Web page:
When will we explore Jupiter's moon Europa?

Does Jupiter's ice moon Europa glow in the dark?

The researchers developed an instrument with which they could bombard chunks of ice with a Jupiter-like stream of electrons from a safe distance and track what was happening. When they aimed the electron beam at a frozen block of pure water, it started to glow. When they switched to sodium chloride ice, the light almost disappeared. At first the researchers thought that something had gone wrong and tried again - but the strong glow did not appear.

“That was the aha moment for us,” says Gudipati.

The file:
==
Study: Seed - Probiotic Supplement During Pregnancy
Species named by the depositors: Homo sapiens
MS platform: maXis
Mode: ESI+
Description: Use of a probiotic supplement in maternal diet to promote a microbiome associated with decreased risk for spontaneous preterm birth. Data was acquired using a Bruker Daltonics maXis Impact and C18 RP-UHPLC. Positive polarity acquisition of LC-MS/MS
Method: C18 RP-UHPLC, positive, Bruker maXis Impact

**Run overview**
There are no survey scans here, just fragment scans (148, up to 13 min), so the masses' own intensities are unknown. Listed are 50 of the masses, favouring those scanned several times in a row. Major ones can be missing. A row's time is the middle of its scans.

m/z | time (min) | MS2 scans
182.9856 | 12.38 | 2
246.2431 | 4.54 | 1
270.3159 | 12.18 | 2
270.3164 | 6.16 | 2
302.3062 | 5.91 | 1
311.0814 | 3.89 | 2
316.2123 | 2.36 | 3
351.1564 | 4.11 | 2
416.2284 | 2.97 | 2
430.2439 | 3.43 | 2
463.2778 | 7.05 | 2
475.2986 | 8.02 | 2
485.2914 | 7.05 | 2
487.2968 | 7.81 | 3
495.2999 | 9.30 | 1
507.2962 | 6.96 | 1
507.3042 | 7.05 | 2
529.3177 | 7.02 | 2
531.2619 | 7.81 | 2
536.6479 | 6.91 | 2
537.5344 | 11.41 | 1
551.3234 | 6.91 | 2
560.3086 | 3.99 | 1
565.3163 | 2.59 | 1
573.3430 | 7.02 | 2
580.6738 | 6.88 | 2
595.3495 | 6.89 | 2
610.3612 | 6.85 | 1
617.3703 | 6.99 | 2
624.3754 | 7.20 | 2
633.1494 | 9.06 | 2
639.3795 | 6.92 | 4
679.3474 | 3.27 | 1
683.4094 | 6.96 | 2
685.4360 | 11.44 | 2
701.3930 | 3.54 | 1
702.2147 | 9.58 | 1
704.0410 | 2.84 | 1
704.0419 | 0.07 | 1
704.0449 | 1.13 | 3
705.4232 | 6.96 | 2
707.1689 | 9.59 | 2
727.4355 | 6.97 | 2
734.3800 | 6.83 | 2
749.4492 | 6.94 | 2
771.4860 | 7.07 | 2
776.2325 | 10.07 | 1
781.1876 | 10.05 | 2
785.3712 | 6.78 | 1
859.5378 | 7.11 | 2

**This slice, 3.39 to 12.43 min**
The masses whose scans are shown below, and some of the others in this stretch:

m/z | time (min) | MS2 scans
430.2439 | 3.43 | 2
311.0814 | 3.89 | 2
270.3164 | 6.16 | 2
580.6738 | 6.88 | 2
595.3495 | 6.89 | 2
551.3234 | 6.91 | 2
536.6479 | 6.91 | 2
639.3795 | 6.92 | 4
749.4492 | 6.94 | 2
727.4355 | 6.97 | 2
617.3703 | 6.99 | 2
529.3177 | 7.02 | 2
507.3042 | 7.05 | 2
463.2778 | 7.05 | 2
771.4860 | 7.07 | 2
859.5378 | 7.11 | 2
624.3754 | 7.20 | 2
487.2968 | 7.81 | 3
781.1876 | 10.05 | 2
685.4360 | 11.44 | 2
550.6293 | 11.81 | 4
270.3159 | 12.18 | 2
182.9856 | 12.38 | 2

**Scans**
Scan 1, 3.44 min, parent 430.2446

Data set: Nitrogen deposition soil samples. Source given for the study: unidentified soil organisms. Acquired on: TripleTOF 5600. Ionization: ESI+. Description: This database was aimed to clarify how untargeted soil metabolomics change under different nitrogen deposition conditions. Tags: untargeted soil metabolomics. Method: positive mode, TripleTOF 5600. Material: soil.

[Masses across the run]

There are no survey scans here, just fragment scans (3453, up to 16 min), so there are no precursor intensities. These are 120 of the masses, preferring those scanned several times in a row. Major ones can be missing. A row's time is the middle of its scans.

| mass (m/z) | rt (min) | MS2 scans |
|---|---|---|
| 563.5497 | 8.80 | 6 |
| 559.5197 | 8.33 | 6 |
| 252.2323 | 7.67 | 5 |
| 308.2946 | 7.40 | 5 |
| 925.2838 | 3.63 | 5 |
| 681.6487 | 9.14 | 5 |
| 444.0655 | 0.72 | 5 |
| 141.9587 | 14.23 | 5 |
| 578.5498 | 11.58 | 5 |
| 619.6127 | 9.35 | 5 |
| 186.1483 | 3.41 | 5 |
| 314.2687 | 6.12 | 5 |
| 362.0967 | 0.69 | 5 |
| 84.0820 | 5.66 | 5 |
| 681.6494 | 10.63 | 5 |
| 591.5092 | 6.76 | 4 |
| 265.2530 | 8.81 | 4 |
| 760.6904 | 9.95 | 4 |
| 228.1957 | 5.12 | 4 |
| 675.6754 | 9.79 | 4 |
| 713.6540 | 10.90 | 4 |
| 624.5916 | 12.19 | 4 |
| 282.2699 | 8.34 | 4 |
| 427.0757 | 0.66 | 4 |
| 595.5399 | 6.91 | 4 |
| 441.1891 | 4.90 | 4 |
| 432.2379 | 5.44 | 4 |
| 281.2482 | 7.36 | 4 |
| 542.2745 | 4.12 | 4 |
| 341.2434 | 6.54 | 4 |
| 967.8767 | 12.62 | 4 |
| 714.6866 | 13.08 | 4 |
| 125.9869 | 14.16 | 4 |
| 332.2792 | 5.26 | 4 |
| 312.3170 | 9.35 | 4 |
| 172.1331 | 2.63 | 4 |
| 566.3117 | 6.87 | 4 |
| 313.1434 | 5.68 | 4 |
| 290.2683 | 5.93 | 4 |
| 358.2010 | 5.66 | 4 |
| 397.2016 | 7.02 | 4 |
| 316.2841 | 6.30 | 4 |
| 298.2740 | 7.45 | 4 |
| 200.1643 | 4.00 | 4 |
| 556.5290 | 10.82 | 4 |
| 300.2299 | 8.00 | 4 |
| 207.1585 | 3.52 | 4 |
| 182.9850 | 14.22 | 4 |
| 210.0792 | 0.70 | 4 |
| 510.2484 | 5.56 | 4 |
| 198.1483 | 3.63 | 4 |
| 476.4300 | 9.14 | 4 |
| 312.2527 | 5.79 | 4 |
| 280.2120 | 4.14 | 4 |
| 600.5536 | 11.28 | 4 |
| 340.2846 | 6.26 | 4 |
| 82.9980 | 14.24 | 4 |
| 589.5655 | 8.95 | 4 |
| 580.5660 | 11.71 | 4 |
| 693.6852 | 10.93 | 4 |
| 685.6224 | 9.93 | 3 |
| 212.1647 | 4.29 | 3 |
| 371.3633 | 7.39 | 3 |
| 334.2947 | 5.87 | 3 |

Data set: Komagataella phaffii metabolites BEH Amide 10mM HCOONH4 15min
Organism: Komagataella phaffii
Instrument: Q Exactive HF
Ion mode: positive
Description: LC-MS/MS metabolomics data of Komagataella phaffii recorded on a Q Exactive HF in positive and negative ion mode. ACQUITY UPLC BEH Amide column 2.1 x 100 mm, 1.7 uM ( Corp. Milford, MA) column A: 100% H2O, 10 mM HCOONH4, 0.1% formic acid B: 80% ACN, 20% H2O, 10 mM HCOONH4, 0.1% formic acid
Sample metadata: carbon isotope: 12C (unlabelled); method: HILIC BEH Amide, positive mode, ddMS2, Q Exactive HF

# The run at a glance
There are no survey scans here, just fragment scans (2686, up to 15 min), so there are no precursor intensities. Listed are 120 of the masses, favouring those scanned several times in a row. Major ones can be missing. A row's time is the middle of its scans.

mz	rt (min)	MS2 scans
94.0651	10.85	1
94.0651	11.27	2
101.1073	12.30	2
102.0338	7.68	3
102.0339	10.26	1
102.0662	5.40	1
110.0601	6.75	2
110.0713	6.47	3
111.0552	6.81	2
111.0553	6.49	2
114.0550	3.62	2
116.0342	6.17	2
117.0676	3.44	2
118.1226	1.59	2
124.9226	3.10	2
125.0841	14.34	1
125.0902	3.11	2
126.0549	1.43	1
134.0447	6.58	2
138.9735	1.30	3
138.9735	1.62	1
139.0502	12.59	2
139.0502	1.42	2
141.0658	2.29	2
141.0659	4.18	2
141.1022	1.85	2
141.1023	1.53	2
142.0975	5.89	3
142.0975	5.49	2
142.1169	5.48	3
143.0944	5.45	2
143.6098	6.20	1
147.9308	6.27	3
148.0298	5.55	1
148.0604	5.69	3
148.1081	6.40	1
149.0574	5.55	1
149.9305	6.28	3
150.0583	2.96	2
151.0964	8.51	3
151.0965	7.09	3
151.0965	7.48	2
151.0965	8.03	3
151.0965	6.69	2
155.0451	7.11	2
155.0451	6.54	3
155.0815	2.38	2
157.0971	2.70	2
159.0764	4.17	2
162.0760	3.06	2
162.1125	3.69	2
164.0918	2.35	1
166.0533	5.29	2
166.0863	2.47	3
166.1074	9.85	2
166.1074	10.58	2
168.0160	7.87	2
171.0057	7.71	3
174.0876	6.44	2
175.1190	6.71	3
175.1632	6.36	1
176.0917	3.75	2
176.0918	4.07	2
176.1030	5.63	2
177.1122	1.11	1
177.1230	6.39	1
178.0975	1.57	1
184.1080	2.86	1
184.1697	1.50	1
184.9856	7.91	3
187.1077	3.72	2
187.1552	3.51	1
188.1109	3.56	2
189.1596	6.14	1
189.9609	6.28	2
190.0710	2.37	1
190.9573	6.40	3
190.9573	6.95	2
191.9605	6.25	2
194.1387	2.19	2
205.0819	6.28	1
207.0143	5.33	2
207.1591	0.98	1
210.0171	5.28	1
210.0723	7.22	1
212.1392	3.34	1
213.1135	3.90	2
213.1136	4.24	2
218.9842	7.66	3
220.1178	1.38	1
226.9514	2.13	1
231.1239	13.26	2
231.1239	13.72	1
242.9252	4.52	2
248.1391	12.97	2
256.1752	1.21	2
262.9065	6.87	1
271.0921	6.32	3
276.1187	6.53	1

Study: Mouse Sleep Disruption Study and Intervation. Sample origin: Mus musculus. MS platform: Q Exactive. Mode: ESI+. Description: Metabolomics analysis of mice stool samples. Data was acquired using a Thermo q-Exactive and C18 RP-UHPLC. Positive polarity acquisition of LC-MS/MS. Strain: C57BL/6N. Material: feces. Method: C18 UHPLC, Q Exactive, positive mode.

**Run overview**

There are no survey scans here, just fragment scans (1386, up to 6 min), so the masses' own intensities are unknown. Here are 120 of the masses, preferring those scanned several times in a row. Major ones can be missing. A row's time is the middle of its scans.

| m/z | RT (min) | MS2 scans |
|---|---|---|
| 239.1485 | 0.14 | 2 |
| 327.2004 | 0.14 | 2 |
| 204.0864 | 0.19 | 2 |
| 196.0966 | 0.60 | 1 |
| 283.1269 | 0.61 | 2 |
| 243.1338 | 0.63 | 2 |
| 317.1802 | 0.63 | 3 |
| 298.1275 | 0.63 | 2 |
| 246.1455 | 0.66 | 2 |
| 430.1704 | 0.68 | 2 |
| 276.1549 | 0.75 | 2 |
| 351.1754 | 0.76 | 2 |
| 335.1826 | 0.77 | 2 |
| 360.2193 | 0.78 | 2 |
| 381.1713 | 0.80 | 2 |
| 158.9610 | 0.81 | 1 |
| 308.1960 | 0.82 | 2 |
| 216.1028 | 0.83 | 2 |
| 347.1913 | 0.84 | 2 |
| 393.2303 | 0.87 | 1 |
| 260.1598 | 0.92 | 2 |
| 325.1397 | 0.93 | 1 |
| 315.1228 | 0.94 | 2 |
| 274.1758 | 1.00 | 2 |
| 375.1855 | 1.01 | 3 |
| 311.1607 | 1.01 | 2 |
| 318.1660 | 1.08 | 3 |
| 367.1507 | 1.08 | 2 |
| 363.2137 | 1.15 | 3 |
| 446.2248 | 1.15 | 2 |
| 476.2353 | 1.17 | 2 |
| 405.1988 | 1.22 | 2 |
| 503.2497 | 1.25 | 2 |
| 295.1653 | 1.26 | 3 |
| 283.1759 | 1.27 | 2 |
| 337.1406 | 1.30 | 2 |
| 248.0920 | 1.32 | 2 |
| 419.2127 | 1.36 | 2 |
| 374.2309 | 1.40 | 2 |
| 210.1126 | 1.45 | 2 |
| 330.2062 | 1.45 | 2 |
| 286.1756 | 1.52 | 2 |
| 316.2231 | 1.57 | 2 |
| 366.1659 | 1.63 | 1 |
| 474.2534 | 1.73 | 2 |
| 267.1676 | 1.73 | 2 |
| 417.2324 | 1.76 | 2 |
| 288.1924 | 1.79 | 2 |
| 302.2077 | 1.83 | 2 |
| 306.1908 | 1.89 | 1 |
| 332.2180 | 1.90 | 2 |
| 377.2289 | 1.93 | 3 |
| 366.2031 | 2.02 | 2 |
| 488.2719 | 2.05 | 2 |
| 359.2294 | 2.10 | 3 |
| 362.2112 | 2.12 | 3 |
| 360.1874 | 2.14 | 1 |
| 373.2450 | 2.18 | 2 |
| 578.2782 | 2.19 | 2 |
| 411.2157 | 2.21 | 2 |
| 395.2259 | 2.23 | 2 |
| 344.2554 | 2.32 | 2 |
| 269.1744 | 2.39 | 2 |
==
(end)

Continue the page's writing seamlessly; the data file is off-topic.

He and his team tested various salts that studies have shown could be stored on the surface of Europe. Some salts, such as carbonates, dimmed the glow; others, such as magnesium salts, increased it. And there was another insight: depending on the composition of the ice, the color of the glow also changed. Sodium chloride, for example, resulted in green light, adding sulfate salts made the mixture of light reddish. The results suggest that the composition of various salts influences a possible glow on the surface of the ice moon - which could help "to see Europe from a completely different perspective," says Gudipati.

Search for extraterrestrial life

The calculations by Gudipati and his team give rise to hope that the glow of the moon could be strong enough to be captured by the camera of the Europa Clipper space probe. But that is far from certain, warns Niebur - also because the camera in question is still being built.